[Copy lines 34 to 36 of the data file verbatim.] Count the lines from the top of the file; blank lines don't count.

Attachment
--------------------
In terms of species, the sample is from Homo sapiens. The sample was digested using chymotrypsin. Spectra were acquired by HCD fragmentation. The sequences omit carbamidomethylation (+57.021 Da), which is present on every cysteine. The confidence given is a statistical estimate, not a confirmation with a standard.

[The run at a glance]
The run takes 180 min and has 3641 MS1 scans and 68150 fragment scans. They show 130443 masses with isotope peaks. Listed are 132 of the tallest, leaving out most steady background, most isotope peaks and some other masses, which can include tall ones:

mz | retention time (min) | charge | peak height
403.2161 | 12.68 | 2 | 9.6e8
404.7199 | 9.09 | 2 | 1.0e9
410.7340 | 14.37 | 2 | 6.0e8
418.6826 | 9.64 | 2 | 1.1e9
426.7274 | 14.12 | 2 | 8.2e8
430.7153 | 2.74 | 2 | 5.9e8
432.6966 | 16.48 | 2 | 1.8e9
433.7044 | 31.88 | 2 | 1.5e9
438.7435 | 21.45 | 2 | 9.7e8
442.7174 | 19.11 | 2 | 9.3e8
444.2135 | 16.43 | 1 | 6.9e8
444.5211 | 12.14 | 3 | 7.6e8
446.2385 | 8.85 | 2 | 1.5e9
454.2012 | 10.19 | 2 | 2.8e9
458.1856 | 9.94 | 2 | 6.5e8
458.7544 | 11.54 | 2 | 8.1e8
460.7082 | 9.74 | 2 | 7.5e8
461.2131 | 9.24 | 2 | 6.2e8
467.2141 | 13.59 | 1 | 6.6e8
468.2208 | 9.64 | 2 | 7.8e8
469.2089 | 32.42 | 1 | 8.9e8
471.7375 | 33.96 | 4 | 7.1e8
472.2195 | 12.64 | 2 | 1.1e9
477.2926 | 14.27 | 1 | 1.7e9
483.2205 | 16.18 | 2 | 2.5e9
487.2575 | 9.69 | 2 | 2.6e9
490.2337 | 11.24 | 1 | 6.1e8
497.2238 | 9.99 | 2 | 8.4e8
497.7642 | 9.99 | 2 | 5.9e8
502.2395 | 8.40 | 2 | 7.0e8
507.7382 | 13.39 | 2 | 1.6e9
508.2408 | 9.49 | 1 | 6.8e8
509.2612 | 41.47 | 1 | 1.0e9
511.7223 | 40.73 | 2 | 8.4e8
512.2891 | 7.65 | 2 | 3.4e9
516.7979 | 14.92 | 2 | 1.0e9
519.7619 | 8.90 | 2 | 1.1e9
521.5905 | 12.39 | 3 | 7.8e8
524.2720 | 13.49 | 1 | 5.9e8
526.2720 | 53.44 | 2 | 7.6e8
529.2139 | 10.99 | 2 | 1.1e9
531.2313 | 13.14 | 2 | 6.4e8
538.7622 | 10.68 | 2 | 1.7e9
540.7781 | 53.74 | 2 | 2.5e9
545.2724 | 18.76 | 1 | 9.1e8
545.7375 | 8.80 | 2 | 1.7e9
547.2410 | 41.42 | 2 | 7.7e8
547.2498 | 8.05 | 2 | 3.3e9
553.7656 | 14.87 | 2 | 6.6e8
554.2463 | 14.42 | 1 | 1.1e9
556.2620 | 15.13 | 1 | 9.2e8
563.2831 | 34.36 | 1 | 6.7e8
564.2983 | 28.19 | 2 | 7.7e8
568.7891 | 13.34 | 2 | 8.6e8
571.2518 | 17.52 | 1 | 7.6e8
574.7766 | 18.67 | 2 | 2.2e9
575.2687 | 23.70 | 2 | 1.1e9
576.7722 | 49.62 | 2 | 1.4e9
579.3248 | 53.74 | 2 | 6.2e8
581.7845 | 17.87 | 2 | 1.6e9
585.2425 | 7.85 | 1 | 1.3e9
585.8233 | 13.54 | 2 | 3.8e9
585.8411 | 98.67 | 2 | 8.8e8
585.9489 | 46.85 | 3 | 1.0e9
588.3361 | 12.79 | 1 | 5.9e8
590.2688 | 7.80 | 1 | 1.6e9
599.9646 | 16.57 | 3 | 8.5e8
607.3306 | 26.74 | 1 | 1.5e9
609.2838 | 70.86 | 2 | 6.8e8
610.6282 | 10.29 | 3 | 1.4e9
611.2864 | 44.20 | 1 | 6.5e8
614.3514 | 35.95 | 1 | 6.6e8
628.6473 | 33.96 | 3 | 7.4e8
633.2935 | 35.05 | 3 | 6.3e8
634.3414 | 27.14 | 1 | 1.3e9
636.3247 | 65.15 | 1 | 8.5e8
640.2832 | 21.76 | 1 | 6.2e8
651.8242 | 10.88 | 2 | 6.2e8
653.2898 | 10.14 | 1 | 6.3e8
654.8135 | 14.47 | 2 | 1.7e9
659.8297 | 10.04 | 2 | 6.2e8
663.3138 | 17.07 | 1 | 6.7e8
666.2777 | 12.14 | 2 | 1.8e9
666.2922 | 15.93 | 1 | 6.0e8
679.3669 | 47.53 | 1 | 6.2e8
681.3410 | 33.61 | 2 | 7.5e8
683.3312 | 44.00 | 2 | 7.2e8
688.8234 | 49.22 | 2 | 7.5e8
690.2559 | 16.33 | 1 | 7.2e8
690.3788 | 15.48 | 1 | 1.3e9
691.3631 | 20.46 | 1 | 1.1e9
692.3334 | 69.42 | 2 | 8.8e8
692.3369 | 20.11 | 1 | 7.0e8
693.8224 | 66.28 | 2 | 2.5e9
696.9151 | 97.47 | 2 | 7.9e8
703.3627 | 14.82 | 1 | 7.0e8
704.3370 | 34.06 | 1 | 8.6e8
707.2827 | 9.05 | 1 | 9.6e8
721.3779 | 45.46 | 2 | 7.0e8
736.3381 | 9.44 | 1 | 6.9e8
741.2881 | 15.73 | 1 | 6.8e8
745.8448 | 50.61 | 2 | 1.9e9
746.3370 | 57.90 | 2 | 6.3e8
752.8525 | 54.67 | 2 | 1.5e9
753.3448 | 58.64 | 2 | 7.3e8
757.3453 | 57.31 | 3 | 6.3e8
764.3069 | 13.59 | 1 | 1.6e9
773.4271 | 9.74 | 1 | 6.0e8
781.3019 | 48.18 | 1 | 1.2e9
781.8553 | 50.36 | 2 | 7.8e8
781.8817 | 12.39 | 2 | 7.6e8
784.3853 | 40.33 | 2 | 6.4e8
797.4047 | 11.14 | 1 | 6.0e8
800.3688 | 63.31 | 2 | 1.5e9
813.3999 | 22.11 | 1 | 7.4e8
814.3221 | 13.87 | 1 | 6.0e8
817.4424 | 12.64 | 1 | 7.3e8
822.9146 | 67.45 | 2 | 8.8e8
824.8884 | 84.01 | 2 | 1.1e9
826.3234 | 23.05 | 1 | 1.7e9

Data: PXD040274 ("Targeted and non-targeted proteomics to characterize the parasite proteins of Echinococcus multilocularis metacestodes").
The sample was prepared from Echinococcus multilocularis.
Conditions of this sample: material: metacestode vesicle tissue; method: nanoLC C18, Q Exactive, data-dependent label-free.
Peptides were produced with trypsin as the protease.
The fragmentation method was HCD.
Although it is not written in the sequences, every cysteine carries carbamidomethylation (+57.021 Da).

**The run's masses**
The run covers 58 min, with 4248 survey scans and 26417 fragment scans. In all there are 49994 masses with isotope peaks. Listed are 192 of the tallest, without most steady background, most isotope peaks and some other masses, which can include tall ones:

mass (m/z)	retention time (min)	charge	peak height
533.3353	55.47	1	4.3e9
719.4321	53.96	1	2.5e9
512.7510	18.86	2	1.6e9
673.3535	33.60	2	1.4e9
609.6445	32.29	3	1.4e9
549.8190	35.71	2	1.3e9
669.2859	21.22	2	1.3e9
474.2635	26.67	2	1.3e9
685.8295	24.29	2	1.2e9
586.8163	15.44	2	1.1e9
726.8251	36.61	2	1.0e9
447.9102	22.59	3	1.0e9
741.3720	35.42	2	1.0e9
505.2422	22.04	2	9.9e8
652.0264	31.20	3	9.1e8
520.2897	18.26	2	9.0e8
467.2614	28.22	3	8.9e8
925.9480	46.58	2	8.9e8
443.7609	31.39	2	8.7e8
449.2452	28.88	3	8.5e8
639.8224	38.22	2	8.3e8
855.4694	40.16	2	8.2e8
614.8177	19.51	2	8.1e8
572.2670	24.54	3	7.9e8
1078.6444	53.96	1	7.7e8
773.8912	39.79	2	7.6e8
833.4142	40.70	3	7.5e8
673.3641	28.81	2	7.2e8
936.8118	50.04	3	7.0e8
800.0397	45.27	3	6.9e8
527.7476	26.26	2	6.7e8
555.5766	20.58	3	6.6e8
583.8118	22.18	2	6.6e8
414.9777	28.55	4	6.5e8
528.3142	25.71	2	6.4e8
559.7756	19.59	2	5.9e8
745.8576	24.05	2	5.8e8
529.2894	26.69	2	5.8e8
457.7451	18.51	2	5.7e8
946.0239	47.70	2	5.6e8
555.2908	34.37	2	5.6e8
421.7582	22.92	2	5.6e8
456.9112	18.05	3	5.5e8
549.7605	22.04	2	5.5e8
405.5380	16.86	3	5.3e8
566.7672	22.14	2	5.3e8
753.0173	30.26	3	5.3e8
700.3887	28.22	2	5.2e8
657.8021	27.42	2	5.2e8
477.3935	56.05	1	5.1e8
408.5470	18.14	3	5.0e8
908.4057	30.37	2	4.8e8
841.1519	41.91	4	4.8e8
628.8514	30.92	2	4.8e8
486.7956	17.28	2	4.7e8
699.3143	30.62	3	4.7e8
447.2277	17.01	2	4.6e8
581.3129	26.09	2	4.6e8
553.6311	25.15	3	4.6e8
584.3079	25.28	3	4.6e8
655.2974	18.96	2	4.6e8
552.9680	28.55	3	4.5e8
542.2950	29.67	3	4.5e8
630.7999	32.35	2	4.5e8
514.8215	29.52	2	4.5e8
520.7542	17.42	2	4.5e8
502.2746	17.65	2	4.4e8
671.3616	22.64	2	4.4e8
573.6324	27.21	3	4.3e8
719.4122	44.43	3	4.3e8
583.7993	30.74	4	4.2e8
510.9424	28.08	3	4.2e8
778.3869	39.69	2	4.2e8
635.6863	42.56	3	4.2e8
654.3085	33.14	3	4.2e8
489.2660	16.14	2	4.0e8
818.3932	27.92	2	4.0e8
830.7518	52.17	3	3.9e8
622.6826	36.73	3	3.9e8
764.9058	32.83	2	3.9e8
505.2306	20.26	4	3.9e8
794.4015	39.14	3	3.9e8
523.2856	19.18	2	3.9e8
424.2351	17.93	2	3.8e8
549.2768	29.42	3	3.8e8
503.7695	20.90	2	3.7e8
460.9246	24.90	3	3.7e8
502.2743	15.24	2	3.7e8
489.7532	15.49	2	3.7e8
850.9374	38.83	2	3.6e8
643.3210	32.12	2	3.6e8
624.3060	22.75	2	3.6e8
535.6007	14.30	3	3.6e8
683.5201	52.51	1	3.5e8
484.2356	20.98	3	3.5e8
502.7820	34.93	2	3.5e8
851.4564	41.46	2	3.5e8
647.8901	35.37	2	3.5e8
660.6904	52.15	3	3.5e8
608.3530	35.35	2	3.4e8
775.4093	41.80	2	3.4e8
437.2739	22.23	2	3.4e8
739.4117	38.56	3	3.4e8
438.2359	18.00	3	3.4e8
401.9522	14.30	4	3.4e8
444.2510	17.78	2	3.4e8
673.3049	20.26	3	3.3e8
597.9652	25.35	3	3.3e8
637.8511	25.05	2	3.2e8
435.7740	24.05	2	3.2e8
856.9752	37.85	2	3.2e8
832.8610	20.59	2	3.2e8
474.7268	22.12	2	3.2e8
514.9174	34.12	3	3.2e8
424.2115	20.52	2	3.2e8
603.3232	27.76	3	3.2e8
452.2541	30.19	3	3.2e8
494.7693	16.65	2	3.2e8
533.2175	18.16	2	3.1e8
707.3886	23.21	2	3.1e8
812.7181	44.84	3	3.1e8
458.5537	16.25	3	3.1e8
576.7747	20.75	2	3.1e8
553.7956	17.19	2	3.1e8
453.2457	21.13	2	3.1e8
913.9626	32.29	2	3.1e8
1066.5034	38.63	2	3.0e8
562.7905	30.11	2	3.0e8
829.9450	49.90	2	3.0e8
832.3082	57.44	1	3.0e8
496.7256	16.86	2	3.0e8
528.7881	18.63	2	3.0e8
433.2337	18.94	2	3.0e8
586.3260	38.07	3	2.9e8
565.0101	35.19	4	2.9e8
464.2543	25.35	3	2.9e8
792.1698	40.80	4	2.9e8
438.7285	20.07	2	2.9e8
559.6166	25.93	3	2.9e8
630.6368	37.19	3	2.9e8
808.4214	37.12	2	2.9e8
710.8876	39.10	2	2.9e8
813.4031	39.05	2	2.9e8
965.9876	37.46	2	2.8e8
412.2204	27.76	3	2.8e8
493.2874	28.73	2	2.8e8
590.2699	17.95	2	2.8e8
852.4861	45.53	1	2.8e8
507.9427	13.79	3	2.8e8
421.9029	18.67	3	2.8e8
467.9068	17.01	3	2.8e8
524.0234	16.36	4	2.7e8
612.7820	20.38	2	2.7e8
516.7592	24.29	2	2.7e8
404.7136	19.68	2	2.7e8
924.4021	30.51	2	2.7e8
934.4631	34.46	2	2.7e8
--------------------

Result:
502.2395 | 8.40 | 2 | 7.0e8
507.7382 | 13.39 | 2 | 1.6e9
508.2408 | 9.49 | 1 | 6.8e8